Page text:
“Your dog barks constantly when you’re not home.” Many of us dog owners have heard that over the years, and it’s extremely unsettling because we feel like there’s almost nothing we can do about this. It bothers us to the point of distraction because we know that a dog that barks a lot is a huge annoyance to those who are nearby. The last thing we want is for our friend to cause problems, and we’re also troubled by the fact that our dogs bark because they too are unsettled.
In response, our human nature tends to take over. When our dogs bark like that in our presence, we have a tendency to overreact and to shout or otherwise react negatively towards the dog. In essence, we react emotionally instead of logically. That’s not a good thing either, as that teaches the dog nothing. KONG understands this struggle, as we’ve been working with dog owners for 50 years. We have some ideas regarding how to get your dog to stop barking that we’re going to share with you below.
1. Determine the Cause of the Barking
The first step in figuring out how to get your dog to stop barking is to define the reason or reasons he or she is barking in the first place. Is there one cause for it, or does it seem to happen repeatedly but randomly? If, for example, your dog only barks at delivery people or at delivery people and people who walk by your home with their own dogs, then once you determine that you have a place to start with your effort to get your friend to stop barking.
It may be easier said than done to gather this intelligence, especially if your dog tends to let loose with these barking outbursts when you’re not home. If that’s what’s happening, see if you can get neighbors to help you. If the person who tells you about the barking is amenable, ask this person to keep track of the barking and what’s happening when it arises. That may not only help you figure out what’s happening, but it could turn a complainant into an ally, which is something that’s always useful.
2. Desensitize Your Dog
If after a few days you figure out that your dog barks only at people who come to the door or only at people who walk by with dogs or even both, then you can put your plan together. That plan for how to get your dog to stop barking should involve desensitization. The more your dog gets used to what he or she is barking at and the more he or she is reassured that this is a normal activity, the less likely it will be that he or she barks at that stimulus or stimuli.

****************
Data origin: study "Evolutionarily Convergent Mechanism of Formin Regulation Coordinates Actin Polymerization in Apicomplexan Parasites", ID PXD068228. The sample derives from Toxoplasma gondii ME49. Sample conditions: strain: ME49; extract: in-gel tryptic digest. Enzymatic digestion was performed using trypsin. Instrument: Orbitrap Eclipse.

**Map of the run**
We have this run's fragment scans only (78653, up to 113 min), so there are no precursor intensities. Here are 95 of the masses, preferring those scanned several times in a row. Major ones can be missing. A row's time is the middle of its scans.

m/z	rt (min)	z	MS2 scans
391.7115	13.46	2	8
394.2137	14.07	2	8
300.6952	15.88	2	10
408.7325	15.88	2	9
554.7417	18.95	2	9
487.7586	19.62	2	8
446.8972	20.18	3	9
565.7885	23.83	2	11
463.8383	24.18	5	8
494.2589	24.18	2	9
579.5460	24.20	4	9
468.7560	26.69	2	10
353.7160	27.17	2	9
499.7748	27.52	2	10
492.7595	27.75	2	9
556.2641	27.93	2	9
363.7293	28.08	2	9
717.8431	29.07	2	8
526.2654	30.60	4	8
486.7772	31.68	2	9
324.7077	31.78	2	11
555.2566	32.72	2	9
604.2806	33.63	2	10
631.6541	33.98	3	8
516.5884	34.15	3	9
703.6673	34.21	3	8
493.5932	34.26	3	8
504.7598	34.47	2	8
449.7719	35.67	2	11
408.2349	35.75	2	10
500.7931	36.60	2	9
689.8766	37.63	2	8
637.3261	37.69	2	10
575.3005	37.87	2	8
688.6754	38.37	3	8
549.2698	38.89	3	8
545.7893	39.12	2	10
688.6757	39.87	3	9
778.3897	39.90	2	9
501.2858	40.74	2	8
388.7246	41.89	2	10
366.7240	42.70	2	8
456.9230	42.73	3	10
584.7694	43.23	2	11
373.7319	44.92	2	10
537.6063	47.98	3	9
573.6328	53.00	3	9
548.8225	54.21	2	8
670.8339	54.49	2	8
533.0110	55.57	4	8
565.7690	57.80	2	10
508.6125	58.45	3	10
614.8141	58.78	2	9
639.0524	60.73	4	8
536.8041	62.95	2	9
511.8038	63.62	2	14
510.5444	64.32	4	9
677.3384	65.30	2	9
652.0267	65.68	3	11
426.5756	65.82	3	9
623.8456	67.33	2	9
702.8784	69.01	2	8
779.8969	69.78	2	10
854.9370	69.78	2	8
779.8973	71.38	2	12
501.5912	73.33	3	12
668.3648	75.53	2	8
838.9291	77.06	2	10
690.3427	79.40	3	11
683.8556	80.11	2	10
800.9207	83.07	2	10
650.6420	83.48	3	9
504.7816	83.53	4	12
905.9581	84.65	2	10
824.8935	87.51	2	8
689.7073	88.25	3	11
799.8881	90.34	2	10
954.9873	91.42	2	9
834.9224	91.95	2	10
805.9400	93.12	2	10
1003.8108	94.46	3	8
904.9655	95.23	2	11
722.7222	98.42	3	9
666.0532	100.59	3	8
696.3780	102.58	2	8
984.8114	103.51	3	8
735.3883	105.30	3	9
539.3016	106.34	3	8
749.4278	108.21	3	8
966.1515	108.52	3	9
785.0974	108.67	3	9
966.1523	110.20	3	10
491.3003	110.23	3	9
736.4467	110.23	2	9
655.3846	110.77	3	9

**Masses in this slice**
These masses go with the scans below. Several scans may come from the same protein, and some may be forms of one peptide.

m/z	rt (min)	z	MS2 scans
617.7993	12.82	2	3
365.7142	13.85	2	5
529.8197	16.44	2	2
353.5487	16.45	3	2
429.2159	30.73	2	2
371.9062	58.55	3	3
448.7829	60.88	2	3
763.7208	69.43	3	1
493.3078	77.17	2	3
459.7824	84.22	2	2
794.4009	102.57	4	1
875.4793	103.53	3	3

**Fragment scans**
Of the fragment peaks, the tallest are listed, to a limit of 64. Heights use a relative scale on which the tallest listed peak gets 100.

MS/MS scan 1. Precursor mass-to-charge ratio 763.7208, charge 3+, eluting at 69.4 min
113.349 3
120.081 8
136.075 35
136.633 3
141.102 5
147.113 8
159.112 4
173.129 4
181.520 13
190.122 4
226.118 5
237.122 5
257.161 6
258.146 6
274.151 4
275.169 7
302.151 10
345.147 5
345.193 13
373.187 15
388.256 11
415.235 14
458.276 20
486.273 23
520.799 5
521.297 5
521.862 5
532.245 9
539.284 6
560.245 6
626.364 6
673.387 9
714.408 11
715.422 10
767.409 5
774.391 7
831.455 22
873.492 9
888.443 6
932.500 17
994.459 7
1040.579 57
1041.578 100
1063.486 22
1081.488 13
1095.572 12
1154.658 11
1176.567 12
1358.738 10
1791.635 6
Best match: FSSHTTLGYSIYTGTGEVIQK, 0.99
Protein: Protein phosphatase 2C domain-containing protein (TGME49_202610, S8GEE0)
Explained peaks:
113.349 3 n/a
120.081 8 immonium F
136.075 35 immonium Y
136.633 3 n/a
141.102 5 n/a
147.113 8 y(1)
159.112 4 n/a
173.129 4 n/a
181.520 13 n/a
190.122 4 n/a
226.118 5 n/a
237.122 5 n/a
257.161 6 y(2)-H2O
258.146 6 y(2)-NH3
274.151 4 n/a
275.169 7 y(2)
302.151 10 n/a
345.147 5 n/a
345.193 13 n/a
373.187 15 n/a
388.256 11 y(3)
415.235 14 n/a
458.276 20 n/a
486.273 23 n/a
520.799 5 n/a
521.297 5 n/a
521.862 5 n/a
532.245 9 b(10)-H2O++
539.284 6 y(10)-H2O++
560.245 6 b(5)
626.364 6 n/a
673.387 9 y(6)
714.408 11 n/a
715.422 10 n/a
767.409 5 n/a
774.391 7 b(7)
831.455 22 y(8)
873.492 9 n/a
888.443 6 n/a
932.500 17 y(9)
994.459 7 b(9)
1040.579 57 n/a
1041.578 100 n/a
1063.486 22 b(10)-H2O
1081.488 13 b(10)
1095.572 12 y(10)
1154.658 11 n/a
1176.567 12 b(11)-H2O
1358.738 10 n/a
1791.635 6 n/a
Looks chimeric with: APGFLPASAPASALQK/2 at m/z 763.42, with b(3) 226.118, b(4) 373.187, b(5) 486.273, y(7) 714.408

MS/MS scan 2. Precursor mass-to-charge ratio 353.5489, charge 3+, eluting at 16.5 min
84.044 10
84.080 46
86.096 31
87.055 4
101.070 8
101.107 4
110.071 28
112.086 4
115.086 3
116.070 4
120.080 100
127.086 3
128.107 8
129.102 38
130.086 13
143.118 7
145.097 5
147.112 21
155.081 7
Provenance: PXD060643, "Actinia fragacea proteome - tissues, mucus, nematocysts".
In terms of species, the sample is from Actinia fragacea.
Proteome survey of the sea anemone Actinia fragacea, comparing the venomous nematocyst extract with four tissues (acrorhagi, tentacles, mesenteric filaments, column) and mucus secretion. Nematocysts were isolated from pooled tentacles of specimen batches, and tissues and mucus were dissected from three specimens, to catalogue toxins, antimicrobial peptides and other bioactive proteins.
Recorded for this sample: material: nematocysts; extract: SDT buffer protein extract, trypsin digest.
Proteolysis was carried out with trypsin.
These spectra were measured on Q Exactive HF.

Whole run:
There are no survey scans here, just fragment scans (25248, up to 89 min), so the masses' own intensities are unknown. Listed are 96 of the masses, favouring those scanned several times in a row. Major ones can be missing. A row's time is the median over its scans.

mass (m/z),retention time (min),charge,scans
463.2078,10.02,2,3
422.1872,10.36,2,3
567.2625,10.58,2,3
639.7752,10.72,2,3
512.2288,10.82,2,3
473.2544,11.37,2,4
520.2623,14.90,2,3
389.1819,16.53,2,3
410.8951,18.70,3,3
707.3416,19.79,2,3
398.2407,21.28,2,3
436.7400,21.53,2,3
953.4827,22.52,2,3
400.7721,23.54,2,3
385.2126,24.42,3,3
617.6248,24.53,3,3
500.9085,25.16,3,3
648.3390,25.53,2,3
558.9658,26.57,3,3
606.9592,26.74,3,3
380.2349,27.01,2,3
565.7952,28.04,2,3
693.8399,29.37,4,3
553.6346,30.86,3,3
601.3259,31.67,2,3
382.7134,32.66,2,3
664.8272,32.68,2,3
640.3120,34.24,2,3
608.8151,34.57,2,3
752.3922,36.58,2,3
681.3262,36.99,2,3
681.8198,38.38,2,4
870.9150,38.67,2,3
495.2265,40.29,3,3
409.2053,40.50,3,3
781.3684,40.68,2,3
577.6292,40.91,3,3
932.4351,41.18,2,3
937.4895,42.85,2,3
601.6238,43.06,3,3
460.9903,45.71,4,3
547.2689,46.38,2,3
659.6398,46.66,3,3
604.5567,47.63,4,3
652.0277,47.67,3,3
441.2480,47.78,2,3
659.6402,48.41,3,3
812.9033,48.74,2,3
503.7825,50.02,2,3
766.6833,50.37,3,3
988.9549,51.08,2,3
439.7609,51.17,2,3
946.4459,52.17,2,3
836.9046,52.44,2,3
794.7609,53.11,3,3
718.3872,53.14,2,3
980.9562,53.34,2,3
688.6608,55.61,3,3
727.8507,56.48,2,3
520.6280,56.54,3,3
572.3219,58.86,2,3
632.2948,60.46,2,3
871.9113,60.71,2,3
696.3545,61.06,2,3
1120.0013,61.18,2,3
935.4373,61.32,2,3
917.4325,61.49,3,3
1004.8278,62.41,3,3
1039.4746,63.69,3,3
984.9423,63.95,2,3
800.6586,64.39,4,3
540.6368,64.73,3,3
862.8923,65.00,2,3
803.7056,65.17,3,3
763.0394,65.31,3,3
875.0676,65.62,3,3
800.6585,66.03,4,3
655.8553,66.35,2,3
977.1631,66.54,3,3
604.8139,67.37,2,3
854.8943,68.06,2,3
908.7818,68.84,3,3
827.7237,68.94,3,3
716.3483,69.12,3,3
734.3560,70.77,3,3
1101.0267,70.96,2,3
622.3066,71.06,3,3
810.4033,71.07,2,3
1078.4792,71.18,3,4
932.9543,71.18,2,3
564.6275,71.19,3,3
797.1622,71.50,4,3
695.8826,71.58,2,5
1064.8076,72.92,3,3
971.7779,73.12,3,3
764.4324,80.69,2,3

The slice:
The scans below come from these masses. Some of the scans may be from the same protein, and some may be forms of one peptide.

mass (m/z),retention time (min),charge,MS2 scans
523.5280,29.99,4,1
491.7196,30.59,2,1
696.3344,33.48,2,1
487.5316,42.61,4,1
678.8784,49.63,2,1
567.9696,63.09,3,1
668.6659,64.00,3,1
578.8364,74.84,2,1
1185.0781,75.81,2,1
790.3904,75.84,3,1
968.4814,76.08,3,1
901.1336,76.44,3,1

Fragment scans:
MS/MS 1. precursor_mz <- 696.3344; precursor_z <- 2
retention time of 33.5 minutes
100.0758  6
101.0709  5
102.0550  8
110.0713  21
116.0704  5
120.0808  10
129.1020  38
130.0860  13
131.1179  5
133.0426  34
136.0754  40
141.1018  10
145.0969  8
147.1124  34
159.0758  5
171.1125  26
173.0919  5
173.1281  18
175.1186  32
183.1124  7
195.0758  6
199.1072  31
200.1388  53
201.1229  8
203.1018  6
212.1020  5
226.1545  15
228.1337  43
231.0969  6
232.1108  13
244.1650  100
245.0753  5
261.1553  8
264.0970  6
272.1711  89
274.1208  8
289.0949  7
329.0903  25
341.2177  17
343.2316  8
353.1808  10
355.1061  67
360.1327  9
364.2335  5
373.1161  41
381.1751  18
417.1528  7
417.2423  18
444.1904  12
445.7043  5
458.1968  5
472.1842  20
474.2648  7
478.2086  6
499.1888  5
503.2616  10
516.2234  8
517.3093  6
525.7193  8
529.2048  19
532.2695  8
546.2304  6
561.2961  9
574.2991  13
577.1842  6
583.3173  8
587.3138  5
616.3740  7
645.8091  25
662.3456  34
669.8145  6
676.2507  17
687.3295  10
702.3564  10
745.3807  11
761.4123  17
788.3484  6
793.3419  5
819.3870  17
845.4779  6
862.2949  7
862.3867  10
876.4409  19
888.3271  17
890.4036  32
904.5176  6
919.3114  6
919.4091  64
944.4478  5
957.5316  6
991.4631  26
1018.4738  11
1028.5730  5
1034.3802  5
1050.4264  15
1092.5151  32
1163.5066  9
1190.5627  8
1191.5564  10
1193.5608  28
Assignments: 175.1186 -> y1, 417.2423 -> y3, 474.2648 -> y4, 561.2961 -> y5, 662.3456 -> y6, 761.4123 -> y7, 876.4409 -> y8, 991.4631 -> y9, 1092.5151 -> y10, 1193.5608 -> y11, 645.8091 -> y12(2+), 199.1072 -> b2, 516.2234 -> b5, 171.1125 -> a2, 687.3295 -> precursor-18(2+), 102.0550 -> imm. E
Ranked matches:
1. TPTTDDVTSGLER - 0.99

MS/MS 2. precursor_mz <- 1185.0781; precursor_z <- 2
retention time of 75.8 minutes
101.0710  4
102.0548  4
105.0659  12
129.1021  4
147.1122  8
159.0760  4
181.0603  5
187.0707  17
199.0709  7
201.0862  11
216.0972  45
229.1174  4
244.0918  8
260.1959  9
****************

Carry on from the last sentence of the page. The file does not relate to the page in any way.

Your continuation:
Specifically, if your dog barks at delivery people, the next time you’re home, see if your delivery person would agree to say hello to your friend. After all, dogs tend to react warmly to someone who is familiar. If that happens, make sure your dog is on a leash and that you control the situation meticulously. It may take some time, but after a while, your dog will get used to this person or these people.
3. Make Other Adjustments as Necessary
One of the fundamental variables with regards to how to get your dog to stop barking is remembering that this problem is a result of his or her overall environment for the most part and not necessarily because of one person or thing. You will need to study this situation closely when you have the opportunity in order to identify what other “things” could be causing the problem so that you can take steps to eliminate it.
If your dog, for instance, barks out the living room window at passersby, then you should close the living room blinds or curtains when you’re not home, as you can handle the situation if your furry friend barks while you’re there. If there’s a certain shadow that is cast upon your bedroom that spooks your dog, then trim the bush or plants that cause that shadow to emerge. This may be a lot easier and more effective than any alternatives.
4. Remain Consistent
As mentioned above, how to stop your dog from barking does NOT include yelling at it when it erupts into a barking fit. Most of the time, your dog will think that instead of scolding or correcting it, you’re instead barking along with it and if anything will be encouraged to continue barking. Dogs may understand certain things, but they’re not going to discern your intent that well while they are already riled up.
Come up with a command for your dog when it barks. It can be whatever you want, as long as it’s unique and you use it consistently. For instance, “Settle down” may work or even “Quiet,” but remember to say it calmly so that your dog gets a good feel for your demeanor. That calmness will have an effect on your friend that will get him or her to stop barking before too long.
5. Keep Your Friend Tired
While there is no one reason for the barking, figuring out how to get your dog to stop barking should include an honest question to yourself as to whether this barking is because of boredom. That’s one of the leading causes of repeated barking spells, as it’s a result of your dog not having enough stimuli to keep it interested and satisfied.
As is the case with so many other dog-related challenges, exercise is often the answer to the problem. If your dog is fully satisfied physically, he or she may not be as inclined to look for something to get excited about. Instead, your friend will be busy resting and looking forward to your next adventure.
Of course, other stimuli are helpful as well. KONG Club delivers a subscription box of toys to distract and keep your pet busy, as well as a trained vet team who will help you create Personalized Pet Plans so your dog can lead their best life.
If you’re interested in subscribing to KONG Club, click HERE to get started.